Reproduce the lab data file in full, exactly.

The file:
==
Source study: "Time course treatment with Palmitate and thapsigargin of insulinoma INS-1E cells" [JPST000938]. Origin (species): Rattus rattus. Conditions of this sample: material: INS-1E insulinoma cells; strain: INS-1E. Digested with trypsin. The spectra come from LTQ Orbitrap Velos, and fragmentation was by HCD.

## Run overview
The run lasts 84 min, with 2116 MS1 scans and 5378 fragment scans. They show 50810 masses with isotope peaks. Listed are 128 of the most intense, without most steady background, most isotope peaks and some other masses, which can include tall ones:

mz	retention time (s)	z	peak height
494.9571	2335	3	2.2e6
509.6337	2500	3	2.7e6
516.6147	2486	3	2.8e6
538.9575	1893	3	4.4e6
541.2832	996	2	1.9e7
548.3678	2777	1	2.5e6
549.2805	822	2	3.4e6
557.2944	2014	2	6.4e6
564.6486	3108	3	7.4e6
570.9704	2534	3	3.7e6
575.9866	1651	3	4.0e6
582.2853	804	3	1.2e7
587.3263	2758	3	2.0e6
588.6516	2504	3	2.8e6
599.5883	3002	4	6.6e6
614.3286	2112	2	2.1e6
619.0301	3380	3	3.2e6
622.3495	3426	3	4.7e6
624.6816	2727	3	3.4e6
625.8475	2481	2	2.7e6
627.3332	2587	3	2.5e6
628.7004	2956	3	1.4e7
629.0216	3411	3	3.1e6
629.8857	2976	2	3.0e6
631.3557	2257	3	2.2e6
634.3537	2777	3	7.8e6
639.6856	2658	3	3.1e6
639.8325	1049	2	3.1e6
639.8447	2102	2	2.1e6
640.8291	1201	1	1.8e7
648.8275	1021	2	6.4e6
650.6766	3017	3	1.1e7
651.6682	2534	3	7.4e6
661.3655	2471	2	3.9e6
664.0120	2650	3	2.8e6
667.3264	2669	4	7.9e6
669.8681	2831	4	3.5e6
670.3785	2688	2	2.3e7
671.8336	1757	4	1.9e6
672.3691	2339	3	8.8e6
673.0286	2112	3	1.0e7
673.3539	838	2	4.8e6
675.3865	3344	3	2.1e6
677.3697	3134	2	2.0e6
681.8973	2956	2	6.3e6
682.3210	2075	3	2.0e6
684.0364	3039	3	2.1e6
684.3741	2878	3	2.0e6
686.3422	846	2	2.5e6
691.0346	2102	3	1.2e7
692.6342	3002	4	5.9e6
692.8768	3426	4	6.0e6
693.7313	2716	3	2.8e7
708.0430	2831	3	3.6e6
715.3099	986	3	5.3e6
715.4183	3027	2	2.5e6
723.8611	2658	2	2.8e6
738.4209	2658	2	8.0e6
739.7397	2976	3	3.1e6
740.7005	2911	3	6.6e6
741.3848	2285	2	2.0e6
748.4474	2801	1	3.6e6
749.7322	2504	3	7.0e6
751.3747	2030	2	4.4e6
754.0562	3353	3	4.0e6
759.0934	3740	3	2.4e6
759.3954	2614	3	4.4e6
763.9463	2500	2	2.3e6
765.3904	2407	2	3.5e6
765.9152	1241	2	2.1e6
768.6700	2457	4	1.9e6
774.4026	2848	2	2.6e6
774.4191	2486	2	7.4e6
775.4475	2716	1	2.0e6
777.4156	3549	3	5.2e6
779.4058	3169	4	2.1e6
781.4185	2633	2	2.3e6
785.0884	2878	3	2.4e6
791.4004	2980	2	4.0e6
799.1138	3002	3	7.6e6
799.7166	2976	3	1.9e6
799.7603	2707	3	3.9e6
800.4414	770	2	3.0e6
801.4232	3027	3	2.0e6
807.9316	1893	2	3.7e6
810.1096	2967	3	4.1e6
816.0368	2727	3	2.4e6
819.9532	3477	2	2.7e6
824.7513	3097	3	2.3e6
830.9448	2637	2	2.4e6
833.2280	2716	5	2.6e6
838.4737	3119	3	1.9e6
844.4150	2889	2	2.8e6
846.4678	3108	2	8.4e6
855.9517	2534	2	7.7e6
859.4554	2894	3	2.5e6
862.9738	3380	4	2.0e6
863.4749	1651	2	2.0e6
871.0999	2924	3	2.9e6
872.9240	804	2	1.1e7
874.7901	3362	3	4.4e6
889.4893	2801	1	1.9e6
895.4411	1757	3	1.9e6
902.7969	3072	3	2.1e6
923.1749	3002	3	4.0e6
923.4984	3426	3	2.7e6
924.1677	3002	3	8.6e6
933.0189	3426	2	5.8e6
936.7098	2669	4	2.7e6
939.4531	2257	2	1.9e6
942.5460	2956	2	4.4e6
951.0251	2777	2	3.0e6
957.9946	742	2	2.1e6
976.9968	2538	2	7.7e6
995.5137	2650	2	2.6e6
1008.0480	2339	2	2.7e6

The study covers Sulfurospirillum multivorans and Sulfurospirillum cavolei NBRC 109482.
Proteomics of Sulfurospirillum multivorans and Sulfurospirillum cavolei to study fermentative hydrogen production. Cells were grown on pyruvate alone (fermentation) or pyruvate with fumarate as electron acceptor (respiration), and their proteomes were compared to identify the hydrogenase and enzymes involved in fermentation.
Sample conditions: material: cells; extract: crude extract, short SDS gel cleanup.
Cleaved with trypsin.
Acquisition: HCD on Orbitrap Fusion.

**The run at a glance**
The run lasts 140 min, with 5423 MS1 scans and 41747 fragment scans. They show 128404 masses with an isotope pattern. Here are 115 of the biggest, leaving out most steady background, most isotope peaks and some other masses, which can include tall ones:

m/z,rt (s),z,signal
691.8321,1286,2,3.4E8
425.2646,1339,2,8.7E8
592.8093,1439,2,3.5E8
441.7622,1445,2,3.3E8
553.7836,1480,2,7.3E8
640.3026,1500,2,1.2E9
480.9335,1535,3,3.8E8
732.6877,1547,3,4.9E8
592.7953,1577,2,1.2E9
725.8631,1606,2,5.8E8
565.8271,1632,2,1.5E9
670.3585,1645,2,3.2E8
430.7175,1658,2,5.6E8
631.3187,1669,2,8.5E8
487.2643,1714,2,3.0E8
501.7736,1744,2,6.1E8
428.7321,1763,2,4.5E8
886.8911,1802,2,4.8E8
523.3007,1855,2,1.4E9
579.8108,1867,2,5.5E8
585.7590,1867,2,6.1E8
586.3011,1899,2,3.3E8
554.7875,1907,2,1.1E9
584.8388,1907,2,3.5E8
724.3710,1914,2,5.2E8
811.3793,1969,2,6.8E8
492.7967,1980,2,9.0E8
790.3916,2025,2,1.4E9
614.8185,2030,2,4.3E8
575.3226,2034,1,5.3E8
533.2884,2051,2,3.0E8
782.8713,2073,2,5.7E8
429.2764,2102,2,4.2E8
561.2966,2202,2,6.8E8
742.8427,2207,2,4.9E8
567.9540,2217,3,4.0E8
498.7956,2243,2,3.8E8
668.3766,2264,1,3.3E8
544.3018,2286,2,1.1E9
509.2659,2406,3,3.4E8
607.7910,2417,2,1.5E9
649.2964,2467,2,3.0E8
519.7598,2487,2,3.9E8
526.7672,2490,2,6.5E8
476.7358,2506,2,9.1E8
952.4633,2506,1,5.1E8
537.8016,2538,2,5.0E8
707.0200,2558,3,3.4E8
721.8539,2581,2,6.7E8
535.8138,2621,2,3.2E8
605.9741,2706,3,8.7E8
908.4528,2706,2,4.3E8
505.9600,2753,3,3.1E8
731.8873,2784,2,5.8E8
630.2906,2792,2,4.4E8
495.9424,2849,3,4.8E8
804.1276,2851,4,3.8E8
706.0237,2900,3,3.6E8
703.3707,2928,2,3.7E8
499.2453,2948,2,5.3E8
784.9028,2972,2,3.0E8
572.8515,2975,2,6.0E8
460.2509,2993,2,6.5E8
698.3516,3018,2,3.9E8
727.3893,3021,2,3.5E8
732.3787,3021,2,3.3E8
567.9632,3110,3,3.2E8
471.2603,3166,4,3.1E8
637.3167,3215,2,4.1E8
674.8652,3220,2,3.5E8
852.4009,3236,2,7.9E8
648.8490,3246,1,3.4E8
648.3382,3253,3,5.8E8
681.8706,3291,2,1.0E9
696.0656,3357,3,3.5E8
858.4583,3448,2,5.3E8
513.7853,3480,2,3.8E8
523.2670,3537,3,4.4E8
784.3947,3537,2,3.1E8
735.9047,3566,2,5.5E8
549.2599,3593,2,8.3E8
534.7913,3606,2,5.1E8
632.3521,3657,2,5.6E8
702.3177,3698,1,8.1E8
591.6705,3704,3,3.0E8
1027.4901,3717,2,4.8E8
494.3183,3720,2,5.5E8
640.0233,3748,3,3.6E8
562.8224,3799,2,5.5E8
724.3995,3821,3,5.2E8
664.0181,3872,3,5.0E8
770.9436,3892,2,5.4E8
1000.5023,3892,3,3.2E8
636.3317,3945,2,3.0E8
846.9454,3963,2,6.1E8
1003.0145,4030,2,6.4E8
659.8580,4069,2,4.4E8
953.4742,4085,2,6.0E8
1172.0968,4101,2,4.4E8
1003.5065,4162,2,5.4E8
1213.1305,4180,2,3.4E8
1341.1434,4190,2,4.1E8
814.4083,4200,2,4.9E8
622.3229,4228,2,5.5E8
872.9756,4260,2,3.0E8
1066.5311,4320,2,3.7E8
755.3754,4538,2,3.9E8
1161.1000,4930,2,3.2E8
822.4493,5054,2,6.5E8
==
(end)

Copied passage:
Source study: "Time course treatment with Palmitate and thapsigargin of insulinoma INS-1E cells" [JPST000938]. Origin (species): Rattus rattus. Conditions of this sample: material: INS-1E insulinoma cells; strain: INS-1E. Digested with trypsin. The spectra come from LTQ Orbitrap Velos, and fragmentation was by HCD.

## Run overview
The run lasts 84 min, with 2116 MS1 scans and 5378 fragment scans. They show 50810 masses with isotope peaks. Listed are 128 of the most intense, without most steady background, most isotope peaks and some other masses, which can include tall ones:

mz	retention time (s)	z	peak height
494.9571	2335	3	2.2e6
509.6337	2500	3	2.7e6
516.6147	2486	3	2.8e6
538.9575	1893	3	4.4e6
541.2832	996	2	1.9e7
548.3678	2777	1	2.5e6
549.2805	822	2	3.4e6
557.2944	2014	2	6.4e6
564.6486	3108	3	7.4e6
570.9704	2534	3	3.7e6
575.9866	1651	3	4.0e6
582.2853	804	3	1.2e7
587.3263	2758	3	2.0e6
588.6516	2504	3	2.8e6
599.5883	3002	4	6.6e6
614.3286	2112	2	2.1e6
619.0301	3380	3	3.2e6
622.3495	3426	3	4.7e6
624.6816	2727	3	3.4e6
625.8475	2481	2	2.7e6
627.3332	2587	3	2.5e6
628.7004	2956	3	1.4e7
629.0216	3411	3	3.1e6
629.8857	2976	2	3.0e6
631.3557	2257	3	2.2e6
634.3537	2777	3	7.8e6
639.6856	2658	3	3.1e6
639.8325	1049	2	3.1e6
639.8447	2102	2	2.1e6
640.8291	1201	1	1.8e7
648.8275	1021	2	6.4e6
650.6766	3017	3	1.1e7
651.6682	2534	3	7.4e6
661.3655	2471	2	3.9e6
664.0120	2650	3	2.8e6
667.3264	2669	4	7.9e6
669.8681	2831	4	3.5e6
670.3785	2688	2	2.3e7
671.8336	1757	4	1.9e6
672.3691	2339	3	8.8e6
673.0286	2112	3	1.0e7
673.3539	838	2	4.8e6
675.3865	3344	3	2.1e6
677.3697	3134	2	2.0e6
681.8973	2956	2	6.3e6
682.3210	2075	3	2.0e6
684.0364	3039	3	2.1e6
684.3741	2878	3	2.0e6
686.3422	846	2	2.5e6
691.0346	2102	3	1.2e7
692.6342	3002	4	5.9e6
692.8768	3426	4	6.0e6
693.7313	2716	3	2.8e7
708.0430	2831	3	3.6e6
715.3099	986	3	5.3e6
715.4183	3027	2	2.5e6
723.8611	2658	2	2.8e6
738.4209	2658	2	8.0e6
739.7397	2976	3	3.1e6
740.7005	2911	3	6.6e6
741.3848	2285	2	2.0e6
748.4474	2801	1	3.6e6
749.7322	2504	3	7.0e6
751.3747	2030	2	4.4e6
754.0562	3353	3	4.0e6
759.0934	3740	3	2.4e6
759.3954	2614	3	4.4e6
763.9463	2500	2	2.3e6
765.3904	2407	2	3.5e6
765.9152	1241	2	2.1e6
768.6700	2457	4	1.9e6
774.4026	2848	2	2.6e6
774.4191	2486	2	7.4e6
775.4475	2716	1	2.0e6
777.4156	3549	3	5.2e6
779.4058	3169	4	2.1e6
781.4185	2633	2	2.3e6
785.0884	2878	3	2.4e6
791.4004	2980	2	4.0e6
799.1138	3002	3	7.6e6
799.7166	2976	3	1.9e6
799.7603	2707	3	3.9e6
800.4414	770	2	3.0e6
801.4232	3027	3	2.0e6
807.9316	1893	2	3.7e6
810.1096	2967	3	4.1e6
816.0368	2727	3	2.4e6
819.9532	3477	2	2.7e6
824.7513	3097	3	2.3e6
830.9448	2637	2	2.4e6
833.2280	2716	5	2.6e6
838.4737	3119	3	1.9e6
844.4150	2889	2	2.8e6
846.4678	3108	2	8.4e6
855.9517	2534	2	7.7e6
859.4554	2894	3	2.5e6
862.9738	3380	4	2.0e6
863.4749	1651	2	2.0e6
871.0999	2924	3	2.9e6
872.9240	804	2	1.1e7
874.7901	3362	3	4.4e6
889.4893	2801	1	1.9e6
895.4411	1757	3	1.9e6
902.7969	3072	3	2.1e6
923.1749	3002	3	4.0e6
923.4984	3426	3	2.7e6
924.1677	3002	3	8.6e6
933.0189	3426	2	5.8e6
936.7098	2669	4	2.7e6
939.4531	2257	2	1.9e6
942.5460	2956	2	4.4e6
951.0251	2777	2	3.0e6
957.9946	742	2	2.1e6
976.9968	2538	2	7.7e6
995.5137	2650	2	2.6e6
1008.0480	2339	2	2.7e6

The study covers Sulfurospirillum multivorans and Sulfurospirillum cavolei NBRC 109482.
Proteomics of Sulfurospirillum multivorans and Sulfurospirillum cavolei to study fermentative hydrogen production. Cells were grown on pyruvate alone (fermentation) or pyruvate with fumarate as electron acceptor (respiration), and their proteomes were compared to identify the hydrogenase and enzymes involved in fermentation.
Sample conditions: material: cells; extract: crude extract, short SDS gel cleanup.
Cleaved with trypsin.
Acquisition: HCD on Orbitrap Fusion.

**The run at a glance**
The run lasts 140 min, with 5423 MS1 scans and 41747 fragment scans. They show 128404 masses with an isotope pattern. Here are 115 of the biggest, leaving out most steady background, most isotope peaks and some other masses, which can include tall ones:

m/z,rt (s),z,signal
691.8321,1286,2,3.4E8
425.2646,1339,2,8.7E8
592.8093,1439,2,3.5E8
441.7622,1445,2,3.3E8
553.7836,1480,2,7.3E8
640.3026,1500,2,1.2E9
480.9335,1535,3,3.8E8
732.6877,1547,3,4.9E8
592.7953,1577,2,1.2E9
725.8631,1606,2,5.8E8
565.8271,1632,2,1.5E9
670.3585,1645,2,3.2E8
430.7175,1658,2,5.6E8
631.3187,1669,2,8.5E8
487.2643,1714,2,3.0E8
501.7736,1744,2,6.1E8
428.7321,1763,2,4.5E8
886.8911,1802,2,4.8E8
523.3007,1855,2,1.4E9
579.8108,1867,2,5.5E8
585.7590,1867,2,6.1E8
586.3011,1899,2,3.3E8
554.7875,1907,2,1.1E9
584.8388,1907,2,3.5E8
724.3710,1914,2,5.2E8
811.3793,1969,2,6.8E8
492.7967,1980,2,9.0E8
790.3916,2025,2,1.4E9
614.8185,2030,2,4.3E8
575.3226,2034,1,5.3E8
533.2884,2051,2,3.0E8
782.8713,2073,2,5.7E8
429.2764,2102,2,4.2E8
561.2966,2202,2,6.8E8
742.8427,2207,2,4.9E8
567.9540,2217,3,4.0E8
498.7956,2243,2,3.8E8
668.3766,2264,1,3.3E8
544.3018,2286,2,1.1E9
509.2659,2406,3,3.4E8
607.7910,2417,2,1.5E9
649.2964,2467,2,3.0E8
519.7598,2487,2,3.9E8
526.7672,2490,2,6.5E8
476.7358,2506,2,9.1E8
952.4633,2506,1,5.1E8
537.8016,2538,2,5.0E8
707.0200,2558,3,3.4E8
721.8539,2581,2,6.7E8
535.8138,2621,2,3.2E8
605.9741,2706,3,8.7E8
908.4528,2706,2,4.3E8
505.9600,2753,3,3.1E8
731.8873,2784,2,5.8E8
630.2906,2792,2,4.4E8
495.9424,2849,3,4.8E8
804.1276,2851,4,3.8E8
706.0237,2900,3,3.6E8
703.3707,2928,2,3.7E8
499.2453,2948,2,5.3E8
784.9028,2972,2,3.0E8
572.8515,2975,2,6.0E8
460.2509,2993,2,6.5E8
698.3516,3018,2,3.9E8
727.3893,3021,2,3.5E8
732.3787,3021,2,3.3E8
567.9632,3110,3,3.2E8
471.2603,3166,4,3.1E8
637.3167,3215,2,4.1E8
674.8652,3220,2,3.5E8
852.4009,3236,2,7.9E8
648.8490,3246,1,3.4E8
648.3382,3253,3,5.8E8
681.8706,3291,2,1.0E9
696.0656,3357,3,3.5E8
858.4583,3448,2,5.3E8
513.7853,3480,2,3.8E8
523.2670,3537,3,4.4E8
784.3947,3537,2,3.1E8
735.9047,3566,2,5.5E8
549.2599,3593,2,8.3E8
534.7913,3606,2,5.1E8
632.3521,3657,2,5.6E8
702.3177,3698,1,8.1E8
591.6705,3704,3,3.0E8
1027.4901,3717,2,4.8E8
494.3183,3720,2,5.5E8
640.0233,3748,3,3.6E8
562.8224,3799,2,5.5E8
724.3995,3821,3,5.2E8
664.0181,3872,3,5.0E8
770.9436,3892,2,5.4E8
1000.5023,3892,3,3.2E8
636.3317,3945,2,3.0E8
846.9454,3963,2,6.1E8
1003.0145,4030,2,6.4E8
659.8580,4069,2,4.4E8
953.4742,4085,2,6.0E8
1172.0968,4101,2,4.4E8
1003.5065,4162,2,5.4E8
1213.1305,4180,2,3.4E8
1341.1434,4190,2,4.1E8
814.4083,4200,2,4.9E8
622.3229,4228,2,5.5E8
872.9756,4260,2,3.0E8
1066.5311,4320,2,3.7E8
755.3754,4538,2,3.9E8
1161.1000,4930,2,3.2E8
822.4493,5054,2,6.5E8